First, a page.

6 November 1998
NEW YORK--Greg Moore, managing editor of the Boston Globe, came to New York University to be humiliated and apologize for Mike Barnicle.
"We all would acknowledge that we did not handle the question of Barnicle very well," said Moore. "We were guilty of arrogance."
In a panel, "Ethics and Journalism," moderator Lamar Graham, associate professor of journalism, recalled how he exposed Barnicle 7 years ago. "I was not the first," said Graham.
The panel on 5 November 1998 was sponsored by the American Society of Journalists and Authors, and the NYU Department of Journalism and Mass Communication.
The editor of Boston Magazine, where Graham was freelancing, called him about Barnicle's last column. Tommy Boyle and Rita Mae Jackson had gone off together to New Orleans many years ago, but Tommy left her, wrote Barnicle. In 1991, Rita called Tommy. She was dying of cancer. She wanted to see him again. Tommy got a ticket on a Greyhound bus and went to New Orleans. It was "pretty unbelievable," said Graham.
Boston Magazine offered Graham $800 to check out Barnicle's column. If he couldn't check it out, they would pay $2,000 to write a story about it.
"Not one thing in the story turned out to be true," said Graham. Tommy Boyle and Rita Mae Jackson couldn't be found. You can't buy a Greyhound ticket from Boston to New Orleans.
For a year, Graham wrote a column called "Barnicle Watch" for Boston Magazine. Howard Kurtz wrote about it for the Washington Post. Barnicle told Kurtz, "I feel responsible for the kid's employment." The Boston Globe's ombudsman brushed off all complaints--until last summer.
Why, asked Graham, did it take so long to expose Barnicle?
"Questions had been raised about Barnicle from day one," admitted Moore. The problem was that Barnicle was a "marquee columnist," he said. "You treat your stars differently."
Readers said they bought the Globe just to read Barnicle, said Moore. There was a fear that if they lost their star, they would lose circulation.
"It was Barnicle versus the rest of us," said Moore.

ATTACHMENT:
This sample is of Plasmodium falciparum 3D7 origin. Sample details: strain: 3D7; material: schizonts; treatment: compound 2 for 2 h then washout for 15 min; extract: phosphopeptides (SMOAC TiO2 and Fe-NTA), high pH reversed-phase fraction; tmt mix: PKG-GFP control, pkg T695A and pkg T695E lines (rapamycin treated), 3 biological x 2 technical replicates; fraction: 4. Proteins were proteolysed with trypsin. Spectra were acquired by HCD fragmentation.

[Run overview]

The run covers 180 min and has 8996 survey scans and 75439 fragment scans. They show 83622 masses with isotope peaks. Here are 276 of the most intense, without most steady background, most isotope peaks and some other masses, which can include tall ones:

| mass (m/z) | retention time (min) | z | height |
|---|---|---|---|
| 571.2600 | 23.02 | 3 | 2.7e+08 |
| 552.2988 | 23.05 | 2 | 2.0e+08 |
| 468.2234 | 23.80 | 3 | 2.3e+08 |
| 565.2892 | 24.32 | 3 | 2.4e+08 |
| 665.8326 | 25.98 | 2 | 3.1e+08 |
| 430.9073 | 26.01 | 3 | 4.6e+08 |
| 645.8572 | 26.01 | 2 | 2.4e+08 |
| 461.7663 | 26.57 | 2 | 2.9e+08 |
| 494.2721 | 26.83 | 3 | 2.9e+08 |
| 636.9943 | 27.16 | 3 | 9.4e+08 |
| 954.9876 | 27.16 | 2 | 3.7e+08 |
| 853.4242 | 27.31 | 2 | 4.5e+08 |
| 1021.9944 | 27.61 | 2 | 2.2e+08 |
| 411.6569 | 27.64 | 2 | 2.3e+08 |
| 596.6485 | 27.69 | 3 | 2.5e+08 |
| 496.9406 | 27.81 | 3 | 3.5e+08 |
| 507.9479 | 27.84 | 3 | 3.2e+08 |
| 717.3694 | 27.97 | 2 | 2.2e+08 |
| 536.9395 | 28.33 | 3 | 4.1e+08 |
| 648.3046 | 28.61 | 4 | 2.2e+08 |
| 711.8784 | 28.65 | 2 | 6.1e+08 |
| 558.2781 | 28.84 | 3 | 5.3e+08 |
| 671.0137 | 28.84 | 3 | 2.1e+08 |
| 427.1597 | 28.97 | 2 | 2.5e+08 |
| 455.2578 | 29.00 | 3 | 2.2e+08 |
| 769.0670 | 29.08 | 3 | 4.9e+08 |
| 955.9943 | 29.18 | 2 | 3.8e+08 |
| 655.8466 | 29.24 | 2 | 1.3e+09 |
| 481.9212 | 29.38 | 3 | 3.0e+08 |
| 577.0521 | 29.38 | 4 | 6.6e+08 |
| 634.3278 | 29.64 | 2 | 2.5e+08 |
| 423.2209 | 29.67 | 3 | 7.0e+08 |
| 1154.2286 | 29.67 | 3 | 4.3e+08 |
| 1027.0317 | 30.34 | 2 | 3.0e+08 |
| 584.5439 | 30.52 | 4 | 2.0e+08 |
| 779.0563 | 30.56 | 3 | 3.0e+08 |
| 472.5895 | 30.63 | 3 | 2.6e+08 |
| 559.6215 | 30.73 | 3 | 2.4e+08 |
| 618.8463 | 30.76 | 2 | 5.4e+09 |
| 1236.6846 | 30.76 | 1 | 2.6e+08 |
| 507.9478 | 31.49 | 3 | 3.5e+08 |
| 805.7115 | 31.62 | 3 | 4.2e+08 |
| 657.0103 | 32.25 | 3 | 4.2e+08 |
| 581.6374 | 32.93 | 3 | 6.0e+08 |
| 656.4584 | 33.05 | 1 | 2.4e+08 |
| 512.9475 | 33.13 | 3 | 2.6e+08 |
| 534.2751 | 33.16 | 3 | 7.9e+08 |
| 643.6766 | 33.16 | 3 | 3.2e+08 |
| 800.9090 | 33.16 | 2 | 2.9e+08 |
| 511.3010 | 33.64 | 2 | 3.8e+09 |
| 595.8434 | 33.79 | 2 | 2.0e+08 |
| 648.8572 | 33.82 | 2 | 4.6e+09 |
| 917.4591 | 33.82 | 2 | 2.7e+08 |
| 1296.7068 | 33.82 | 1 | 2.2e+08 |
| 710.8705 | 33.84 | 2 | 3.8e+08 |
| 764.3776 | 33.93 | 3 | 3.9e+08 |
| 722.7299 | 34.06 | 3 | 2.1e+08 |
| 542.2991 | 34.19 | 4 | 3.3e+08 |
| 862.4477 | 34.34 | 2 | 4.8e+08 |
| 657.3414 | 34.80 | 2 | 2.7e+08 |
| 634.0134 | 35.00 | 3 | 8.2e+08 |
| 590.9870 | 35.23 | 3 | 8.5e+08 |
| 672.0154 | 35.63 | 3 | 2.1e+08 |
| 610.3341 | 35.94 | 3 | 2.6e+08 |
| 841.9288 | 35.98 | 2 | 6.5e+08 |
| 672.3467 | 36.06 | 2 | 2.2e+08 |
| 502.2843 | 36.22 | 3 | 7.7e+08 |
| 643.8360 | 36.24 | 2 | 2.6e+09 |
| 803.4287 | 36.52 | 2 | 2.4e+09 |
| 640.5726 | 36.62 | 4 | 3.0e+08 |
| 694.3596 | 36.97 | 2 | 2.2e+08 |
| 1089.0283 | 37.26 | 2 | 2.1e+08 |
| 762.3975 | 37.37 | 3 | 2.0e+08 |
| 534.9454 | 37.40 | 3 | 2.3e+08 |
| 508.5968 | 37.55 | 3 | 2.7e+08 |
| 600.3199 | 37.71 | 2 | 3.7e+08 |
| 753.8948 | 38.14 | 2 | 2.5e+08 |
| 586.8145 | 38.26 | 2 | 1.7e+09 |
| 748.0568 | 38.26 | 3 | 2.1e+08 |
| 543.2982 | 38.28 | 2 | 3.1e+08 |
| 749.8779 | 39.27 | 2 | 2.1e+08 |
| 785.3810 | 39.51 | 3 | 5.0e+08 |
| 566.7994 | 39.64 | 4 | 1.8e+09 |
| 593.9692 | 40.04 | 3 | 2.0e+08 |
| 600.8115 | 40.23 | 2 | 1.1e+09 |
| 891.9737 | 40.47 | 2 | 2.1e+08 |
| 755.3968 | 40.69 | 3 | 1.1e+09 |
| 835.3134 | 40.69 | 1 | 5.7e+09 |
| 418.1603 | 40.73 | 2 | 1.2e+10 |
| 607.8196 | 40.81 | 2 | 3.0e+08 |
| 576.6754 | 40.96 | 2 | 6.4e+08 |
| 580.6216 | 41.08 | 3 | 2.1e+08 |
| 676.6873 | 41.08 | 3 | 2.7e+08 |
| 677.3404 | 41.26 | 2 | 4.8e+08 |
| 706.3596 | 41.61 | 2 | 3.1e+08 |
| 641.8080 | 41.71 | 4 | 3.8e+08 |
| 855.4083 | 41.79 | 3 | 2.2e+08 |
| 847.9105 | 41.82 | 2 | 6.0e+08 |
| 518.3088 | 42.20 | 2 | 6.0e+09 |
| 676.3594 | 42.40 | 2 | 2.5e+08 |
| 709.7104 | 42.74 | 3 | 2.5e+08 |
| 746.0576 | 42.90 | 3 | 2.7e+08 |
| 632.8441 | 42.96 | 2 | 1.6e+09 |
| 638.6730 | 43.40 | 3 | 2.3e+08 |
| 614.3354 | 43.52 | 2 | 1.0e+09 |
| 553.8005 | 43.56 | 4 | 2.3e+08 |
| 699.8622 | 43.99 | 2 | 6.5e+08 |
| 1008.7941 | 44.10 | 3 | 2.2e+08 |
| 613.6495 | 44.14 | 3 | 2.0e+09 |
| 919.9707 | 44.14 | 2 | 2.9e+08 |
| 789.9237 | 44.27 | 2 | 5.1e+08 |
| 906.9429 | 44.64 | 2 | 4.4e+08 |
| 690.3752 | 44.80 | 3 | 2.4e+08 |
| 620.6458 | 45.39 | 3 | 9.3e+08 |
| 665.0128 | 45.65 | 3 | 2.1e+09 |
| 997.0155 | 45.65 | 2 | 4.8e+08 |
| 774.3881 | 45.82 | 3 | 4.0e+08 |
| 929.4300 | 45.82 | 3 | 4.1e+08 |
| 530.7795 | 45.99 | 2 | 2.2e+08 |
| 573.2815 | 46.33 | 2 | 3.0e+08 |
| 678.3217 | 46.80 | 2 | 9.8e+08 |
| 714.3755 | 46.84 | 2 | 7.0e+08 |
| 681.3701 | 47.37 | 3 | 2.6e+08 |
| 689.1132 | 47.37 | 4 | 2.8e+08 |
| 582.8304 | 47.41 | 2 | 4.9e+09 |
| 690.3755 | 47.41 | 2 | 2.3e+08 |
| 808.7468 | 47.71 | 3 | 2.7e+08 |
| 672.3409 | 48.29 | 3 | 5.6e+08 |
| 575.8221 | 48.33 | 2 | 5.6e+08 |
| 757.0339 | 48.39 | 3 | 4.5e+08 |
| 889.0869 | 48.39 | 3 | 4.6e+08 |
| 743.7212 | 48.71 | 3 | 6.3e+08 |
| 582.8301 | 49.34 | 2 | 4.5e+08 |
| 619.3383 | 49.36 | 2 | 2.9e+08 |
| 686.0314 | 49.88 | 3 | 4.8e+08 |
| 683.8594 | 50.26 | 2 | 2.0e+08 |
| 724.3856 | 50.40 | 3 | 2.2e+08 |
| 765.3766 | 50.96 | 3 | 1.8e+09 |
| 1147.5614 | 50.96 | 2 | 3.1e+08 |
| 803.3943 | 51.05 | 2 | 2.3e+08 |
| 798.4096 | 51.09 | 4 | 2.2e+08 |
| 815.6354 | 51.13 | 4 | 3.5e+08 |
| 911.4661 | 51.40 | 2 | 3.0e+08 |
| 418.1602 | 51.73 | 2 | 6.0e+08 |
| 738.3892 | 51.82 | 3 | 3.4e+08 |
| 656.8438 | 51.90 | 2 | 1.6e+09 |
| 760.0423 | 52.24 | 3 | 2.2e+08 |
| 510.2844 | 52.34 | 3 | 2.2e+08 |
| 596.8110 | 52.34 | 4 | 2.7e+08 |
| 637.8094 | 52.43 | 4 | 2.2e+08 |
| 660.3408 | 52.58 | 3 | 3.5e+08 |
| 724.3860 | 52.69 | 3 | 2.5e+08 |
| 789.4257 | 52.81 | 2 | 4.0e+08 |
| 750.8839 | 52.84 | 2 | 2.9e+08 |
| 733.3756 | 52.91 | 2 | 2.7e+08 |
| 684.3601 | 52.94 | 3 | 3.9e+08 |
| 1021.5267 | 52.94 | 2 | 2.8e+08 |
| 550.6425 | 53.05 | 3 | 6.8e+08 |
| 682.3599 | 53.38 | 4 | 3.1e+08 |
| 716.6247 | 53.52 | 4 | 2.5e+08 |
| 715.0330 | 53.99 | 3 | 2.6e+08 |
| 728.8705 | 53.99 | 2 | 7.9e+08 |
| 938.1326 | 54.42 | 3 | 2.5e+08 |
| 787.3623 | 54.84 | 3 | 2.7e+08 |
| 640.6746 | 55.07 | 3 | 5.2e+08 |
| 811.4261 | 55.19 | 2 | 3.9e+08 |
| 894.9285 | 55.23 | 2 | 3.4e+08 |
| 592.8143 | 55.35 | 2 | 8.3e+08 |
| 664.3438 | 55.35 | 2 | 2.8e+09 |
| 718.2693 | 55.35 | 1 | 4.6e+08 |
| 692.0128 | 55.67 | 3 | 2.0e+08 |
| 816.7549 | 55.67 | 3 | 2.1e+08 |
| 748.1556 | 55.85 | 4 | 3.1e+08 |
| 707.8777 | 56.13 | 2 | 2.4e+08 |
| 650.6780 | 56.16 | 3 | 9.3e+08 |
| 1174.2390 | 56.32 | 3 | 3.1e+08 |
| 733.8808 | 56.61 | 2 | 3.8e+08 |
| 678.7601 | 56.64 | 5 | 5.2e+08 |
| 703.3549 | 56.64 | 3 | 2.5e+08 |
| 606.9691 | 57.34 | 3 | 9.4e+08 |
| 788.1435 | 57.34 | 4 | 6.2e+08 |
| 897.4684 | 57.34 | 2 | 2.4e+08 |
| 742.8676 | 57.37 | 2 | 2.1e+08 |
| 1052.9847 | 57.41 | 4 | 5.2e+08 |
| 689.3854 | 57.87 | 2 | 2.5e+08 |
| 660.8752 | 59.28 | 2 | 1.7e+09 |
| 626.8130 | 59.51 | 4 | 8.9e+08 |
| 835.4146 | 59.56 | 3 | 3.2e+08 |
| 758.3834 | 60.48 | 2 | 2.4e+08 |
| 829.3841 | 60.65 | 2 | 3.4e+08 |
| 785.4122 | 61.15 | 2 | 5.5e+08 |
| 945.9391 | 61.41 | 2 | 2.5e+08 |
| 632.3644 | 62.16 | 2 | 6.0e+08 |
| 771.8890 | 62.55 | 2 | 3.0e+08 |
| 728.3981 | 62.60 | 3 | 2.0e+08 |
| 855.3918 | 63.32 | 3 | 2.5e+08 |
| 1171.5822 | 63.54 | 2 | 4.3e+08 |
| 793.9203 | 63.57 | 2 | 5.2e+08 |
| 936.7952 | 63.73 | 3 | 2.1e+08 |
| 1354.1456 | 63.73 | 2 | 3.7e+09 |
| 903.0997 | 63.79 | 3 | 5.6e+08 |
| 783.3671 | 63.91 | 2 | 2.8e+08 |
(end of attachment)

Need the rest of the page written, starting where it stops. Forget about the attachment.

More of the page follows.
Barnicle "was untouchable," recounted Moore. "We had a no-smoking policy." Barnicle would smoke in his office. He would send Barnicle an e-mail saying, "I need to talk to you." Barnicle would never respond. They wrote ethical standards. Barnicle ignored them.
The firing of Patricia Smith, for fabricating quotes, pushed the double standard to a crisis, he said. People were saying, "If I did the same thing Barnicle did, would I get away with it?"
Barnicle was fired. The circulation hasn't gone down, said Moore. The Globe "didn't go dark."
"For me, ethics is not Barnicle" said Karen Rothmyer, managing editor of the Nation. "Ethics is what you cover."
For example, said Rothmyer, on 13 September AP reported that an internal memo from BAT Tobacco which revealed that they increased the concentration of nicotine in cigarettes, in contradiction to testimony of BAT executives under oath before Congress. The New York Times, Washington Post, and Los Angeles Times all ignored it, she said. They were "obsessed with Monicagate."
"That is the ethical question," said Rothmyer.
With the Monica Lewinsky scandal, "the Republicans and the press were outraged," said Eric Ephron, founder and editor of Brill's Content (and a last-minute substitute for Steven Brill). On TV, a panel of journalists was complaining that "the public wasn't outraged" about the Lewinsky scandal. "We were outraged," they said. "Why wasn't the public outraged?"
Journalists are losing touch with their audience, several panelists agreed. "We get 35 e-mails a week from people who feel that they have been mistreated by the press, said Ephron. "I like the press but there was an article about something that I know a lot about and they got it wrong."